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Enhanced Modeling For Adding Context To Advanced Stats (Continued) – A Season Plan


Back in February I presented an initial post on adding valued context to existing hockey possession metrics. The idea for enhancing stats of this nature was to provide additional (missing, but meaningful) context to the existing, one-dimensional advanced analytics data.

Since February I’ve been working on a series of analytics models that provide enhanced resolution and greater context for today’s standard possession metrics. The focus of the initial effort was to normalize all game metrics and make comparable throughout the season. This assisted in the identification of false peaks and valleys, helped identify quality of play, regardless of game results and assisted in identifying strengths and weaknesses in the Capitals as a team.

NHL Analytics Glossary

The purpose of this post is to provide a very brief refresher on the progress of modeling during the 2022-23 season and goals for the upcoming 2023-24 season.


The first step in the model development was to factor in the strength of opposition for each game played. In short, an expected goals for percentage (xGF%) against the Anaheim Ducks is not comparable to an xGF% against the Boston Bruins. In other words, how well did the Capitals perform, considering the strength of opposition?

The first iteration of the model simply multiplied the Capitals expected goals for percentage for a game by the opposition’s pre-game winning percentage. In addition, it was determined that an average game score was an xGF% of 50.0% against a .500 team, which equates to constant value of 25. Thus, 25 is subtracted from the product of (xGF% x OppWin%) in order to derive a differential.

[xGF%(game) X OppWin%] – 25

Pretty straight forward, but now we can more accurately compare any game against any other game because we have normalized the standard game values.

The following graphic is from the initial post, which summarizes the first 53 games of the Capitals season.

You can clearly identify when and where the Capitals began to heat-up last season. By knowing this, each individual game can be reviewed to better understand why a turn for the good or bad may have occurred. More on that coming this season.


Like all initial iterations of any analytics model, anomalies surface that require assessment, understanding, modification and fine tuning. Towards the end of the 2022-23 season we began to modify the initial model to provide additional resolution to the quantitative performance measures.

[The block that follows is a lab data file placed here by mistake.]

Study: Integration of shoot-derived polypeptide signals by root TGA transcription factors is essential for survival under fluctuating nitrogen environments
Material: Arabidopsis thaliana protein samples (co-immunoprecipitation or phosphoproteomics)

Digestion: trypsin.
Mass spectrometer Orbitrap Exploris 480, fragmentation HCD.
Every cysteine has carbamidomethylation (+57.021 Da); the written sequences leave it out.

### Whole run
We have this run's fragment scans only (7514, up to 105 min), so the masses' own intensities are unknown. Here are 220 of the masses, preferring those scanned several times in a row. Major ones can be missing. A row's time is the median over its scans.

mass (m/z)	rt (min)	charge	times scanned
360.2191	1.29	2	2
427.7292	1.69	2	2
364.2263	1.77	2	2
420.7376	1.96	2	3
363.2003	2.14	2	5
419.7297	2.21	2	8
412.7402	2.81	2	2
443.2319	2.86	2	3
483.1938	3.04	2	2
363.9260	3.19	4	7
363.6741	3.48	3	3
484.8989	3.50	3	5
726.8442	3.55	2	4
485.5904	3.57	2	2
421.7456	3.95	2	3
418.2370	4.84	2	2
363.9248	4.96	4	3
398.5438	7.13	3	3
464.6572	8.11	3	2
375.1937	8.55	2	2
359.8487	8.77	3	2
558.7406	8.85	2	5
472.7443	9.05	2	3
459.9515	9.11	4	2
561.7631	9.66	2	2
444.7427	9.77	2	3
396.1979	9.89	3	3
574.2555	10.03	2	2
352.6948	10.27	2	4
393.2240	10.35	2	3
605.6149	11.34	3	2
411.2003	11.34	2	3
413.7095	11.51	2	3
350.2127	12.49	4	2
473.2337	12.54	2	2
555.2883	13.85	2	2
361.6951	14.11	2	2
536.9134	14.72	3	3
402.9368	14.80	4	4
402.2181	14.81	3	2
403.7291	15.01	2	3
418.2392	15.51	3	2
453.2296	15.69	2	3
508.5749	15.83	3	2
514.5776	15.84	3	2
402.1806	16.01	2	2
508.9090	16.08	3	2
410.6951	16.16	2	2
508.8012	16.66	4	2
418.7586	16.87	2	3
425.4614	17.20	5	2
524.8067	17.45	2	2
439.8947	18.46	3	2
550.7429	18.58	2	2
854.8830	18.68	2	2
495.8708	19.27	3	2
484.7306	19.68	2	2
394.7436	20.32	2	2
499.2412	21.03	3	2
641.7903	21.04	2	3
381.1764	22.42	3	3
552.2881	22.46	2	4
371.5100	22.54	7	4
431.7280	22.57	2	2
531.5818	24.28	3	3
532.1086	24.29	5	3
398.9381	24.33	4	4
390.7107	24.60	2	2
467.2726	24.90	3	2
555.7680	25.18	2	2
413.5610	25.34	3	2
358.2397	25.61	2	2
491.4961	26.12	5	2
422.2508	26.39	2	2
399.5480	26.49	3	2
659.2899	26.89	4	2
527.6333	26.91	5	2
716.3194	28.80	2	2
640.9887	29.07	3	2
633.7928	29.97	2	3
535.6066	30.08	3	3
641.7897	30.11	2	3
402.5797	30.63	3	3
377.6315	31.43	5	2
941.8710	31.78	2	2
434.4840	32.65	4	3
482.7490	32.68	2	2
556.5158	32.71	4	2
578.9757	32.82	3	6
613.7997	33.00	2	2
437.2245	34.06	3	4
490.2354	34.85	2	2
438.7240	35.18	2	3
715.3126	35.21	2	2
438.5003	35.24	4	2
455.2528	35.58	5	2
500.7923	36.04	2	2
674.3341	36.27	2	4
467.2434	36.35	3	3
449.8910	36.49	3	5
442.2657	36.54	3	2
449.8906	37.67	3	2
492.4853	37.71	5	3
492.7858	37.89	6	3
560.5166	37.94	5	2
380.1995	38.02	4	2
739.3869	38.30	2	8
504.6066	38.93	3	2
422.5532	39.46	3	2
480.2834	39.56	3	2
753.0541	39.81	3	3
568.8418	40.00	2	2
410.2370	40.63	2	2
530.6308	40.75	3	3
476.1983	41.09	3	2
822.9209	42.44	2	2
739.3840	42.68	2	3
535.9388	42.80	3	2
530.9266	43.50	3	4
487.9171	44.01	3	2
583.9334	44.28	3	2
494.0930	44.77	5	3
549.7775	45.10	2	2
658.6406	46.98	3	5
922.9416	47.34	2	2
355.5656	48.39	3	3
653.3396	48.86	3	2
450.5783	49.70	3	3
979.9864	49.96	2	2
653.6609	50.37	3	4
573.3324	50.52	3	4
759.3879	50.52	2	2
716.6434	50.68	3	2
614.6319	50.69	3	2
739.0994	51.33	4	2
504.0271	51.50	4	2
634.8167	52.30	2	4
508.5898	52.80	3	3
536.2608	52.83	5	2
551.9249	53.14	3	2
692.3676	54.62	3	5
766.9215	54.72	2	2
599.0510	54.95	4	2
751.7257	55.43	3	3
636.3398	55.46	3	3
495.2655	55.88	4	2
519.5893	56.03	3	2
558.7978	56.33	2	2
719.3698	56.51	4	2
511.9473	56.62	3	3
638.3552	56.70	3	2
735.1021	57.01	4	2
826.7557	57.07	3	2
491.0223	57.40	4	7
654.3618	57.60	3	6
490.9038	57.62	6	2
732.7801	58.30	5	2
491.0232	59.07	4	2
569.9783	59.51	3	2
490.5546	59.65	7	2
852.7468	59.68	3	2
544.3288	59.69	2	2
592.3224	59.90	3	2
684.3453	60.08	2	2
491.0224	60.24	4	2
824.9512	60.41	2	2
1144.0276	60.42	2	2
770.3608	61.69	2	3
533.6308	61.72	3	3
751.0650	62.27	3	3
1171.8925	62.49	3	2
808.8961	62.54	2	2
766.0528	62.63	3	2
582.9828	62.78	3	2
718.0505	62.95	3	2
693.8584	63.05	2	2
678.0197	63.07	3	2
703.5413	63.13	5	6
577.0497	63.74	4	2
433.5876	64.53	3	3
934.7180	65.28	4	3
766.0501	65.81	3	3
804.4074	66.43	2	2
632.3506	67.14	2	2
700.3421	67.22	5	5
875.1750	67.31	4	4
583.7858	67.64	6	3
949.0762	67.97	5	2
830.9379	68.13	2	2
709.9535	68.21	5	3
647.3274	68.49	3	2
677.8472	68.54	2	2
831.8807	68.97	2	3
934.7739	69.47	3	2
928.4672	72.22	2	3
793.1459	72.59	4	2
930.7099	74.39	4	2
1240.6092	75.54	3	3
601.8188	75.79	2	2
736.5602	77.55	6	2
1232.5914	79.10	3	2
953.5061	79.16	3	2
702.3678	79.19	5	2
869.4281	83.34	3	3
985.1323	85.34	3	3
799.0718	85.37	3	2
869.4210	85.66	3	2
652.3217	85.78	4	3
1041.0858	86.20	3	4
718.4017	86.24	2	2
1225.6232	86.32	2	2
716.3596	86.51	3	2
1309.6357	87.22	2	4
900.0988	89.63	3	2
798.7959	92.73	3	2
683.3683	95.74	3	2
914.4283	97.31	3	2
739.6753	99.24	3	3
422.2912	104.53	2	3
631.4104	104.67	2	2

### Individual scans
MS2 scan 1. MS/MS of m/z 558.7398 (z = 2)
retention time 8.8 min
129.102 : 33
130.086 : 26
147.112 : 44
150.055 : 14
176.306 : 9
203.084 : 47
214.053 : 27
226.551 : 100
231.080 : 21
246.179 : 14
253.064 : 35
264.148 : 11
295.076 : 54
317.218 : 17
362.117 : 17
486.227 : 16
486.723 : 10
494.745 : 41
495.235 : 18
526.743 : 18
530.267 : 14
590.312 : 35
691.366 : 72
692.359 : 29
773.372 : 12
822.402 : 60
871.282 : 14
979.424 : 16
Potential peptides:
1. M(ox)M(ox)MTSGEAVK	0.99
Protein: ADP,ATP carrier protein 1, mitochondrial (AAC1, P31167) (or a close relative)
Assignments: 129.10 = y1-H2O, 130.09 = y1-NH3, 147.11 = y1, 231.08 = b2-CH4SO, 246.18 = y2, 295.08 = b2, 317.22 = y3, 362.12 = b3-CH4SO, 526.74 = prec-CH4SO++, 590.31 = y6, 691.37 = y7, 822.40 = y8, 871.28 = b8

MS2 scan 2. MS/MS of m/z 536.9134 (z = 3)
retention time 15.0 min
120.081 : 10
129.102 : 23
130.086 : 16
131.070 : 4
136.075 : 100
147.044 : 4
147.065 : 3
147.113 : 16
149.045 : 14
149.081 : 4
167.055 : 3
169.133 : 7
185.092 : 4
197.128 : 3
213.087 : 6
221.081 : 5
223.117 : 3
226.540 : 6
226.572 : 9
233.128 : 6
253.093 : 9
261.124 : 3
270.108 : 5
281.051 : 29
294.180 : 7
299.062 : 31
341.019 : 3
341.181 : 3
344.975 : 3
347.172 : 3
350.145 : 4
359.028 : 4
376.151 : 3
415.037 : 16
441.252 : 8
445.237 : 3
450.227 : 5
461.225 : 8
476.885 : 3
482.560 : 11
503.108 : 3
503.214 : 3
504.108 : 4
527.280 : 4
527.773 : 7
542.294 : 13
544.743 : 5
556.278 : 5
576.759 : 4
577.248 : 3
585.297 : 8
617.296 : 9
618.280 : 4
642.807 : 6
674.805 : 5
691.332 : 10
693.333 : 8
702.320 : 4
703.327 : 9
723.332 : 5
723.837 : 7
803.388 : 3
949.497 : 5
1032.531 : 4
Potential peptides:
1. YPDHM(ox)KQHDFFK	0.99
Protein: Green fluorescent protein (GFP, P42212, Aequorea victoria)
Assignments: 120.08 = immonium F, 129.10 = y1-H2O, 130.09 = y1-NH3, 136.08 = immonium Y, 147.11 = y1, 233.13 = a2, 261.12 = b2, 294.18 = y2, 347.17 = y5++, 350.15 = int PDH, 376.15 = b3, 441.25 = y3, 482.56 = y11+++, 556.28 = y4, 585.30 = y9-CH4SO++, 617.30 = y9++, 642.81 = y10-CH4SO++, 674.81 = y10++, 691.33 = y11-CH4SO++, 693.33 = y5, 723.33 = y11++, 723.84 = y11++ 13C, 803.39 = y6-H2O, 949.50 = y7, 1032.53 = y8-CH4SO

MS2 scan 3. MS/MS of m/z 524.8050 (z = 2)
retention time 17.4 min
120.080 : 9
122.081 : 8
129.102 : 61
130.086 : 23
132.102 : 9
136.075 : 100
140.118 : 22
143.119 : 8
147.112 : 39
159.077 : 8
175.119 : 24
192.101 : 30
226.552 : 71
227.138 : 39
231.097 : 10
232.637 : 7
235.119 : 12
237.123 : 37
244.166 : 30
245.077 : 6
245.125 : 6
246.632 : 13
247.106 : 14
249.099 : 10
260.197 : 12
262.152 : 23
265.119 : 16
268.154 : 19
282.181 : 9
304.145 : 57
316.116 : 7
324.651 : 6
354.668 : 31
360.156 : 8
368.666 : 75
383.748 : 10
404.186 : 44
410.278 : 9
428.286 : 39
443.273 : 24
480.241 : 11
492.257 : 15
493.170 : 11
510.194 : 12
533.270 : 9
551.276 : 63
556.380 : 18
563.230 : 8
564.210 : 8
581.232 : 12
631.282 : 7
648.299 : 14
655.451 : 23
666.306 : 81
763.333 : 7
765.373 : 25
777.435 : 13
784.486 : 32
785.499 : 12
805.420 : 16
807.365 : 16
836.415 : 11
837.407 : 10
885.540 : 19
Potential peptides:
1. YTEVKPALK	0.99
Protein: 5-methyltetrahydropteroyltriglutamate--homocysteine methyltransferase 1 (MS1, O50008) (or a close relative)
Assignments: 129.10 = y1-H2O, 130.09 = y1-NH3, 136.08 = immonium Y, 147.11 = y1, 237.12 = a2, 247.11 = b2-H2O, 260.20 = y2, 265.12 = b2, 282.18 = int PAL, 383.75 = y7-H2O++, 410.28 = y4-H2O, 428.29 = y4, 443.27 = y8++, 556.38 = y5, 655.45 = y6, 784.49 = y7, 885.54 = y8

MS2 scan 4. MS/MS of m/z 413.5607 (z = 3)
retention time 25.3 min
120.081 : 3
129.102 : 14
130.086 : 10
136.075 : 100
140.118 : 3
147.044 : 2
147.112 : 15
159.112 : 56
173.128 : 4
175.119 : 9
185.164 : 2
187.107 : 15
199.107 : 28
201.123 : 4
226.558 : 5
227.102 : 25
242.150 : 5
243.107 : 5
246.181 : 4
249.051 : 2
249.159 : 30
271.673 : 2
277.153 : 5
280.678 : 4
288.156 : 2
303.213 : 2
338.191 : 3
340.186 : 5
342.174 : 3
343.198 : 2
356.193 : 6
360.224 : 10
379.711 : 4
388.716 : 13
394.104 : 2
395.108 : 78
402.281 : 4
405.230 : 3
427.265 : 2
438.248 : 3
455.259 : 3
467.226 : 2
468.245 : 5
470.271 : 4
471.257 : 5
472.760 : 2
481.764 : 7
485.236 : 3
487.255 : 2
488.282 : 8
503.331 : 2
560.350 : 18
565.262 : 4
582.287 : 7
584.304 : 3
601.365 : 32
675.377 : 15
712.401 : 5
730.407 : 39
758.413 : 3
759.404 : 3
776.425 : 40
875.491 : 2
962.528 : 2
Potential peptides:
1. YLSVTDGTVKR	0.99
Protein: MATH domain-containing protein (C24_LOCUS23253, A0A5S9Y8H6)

Enhanced Performance Index

There is no question that teams win and lose games they shouldn’t have won or lost. All of the stats, eye-tests and supporting data say the team outplayed the opposition, but because of all sorts of outside factors, including puck luck, penalties, injuries in the game, etc., the final results didn’t agree.

In the first release of the model, it was noticed that there were three or four games games where the performance score did not completely agree with the overall performance of the Capitals. As a result, it was determined that by adding the goals differential and expected goals scored differential, the final game performance score was more accurately represented when compared to the ground truth.

[[xGF%(game) x OppWin%] – 25] + (GF-GA) +(xGF -xGA)

The following screen shot from the second-generation model reflects those changes for all games since the return from the 2023- All-Star break, and provides new enhanced game scores. It also provides a color coding for each game to assist in identifying the trends of the team. [Click to enlarge].


The overarching plan is to continue understanding the data and evolving the model throughout the 2023-24 season. Primary items of focus to start with include:

  • The absence of key players from a lineup (injury or other reason) is critical context to any game data. Therefore, developing reliable multipliers for players and establishing an xGF% for a perfect (injury free) lineup and then subtracting the multipliers for each player absent from the lineup will add much-needed context to the model.
  • Enhanced correlation on modeling adjustments for starting goaltenders for both the Capitals and the opposition.
  • Teams get hot and cold during the season. Potential adjustments for performance over the previous 5 and 10 games will be considered and applied to opponents pre-game factors.
  • Line and defensive pair performance factors – correlation of line performances and game results will provide insight as to the characteristics of what worked when the Capitals win, and what didn’t when they lose. More to come on this point.

That’s the initial plan, but there will surely be more added to the model in the coming weeks. Stay tuned.

NHL Analytics Glossary

By Jon Sorensen

About Jon Sorensen

Jon has been a Caps fan since day one, attending his first game at the Capital Centre in 1974. His interest in the Caps has grown over the decades and included time as a season ticket holder. He has been a journalist covering the team for 10+ years, primarily focusing on analysis, analytics and prospect development.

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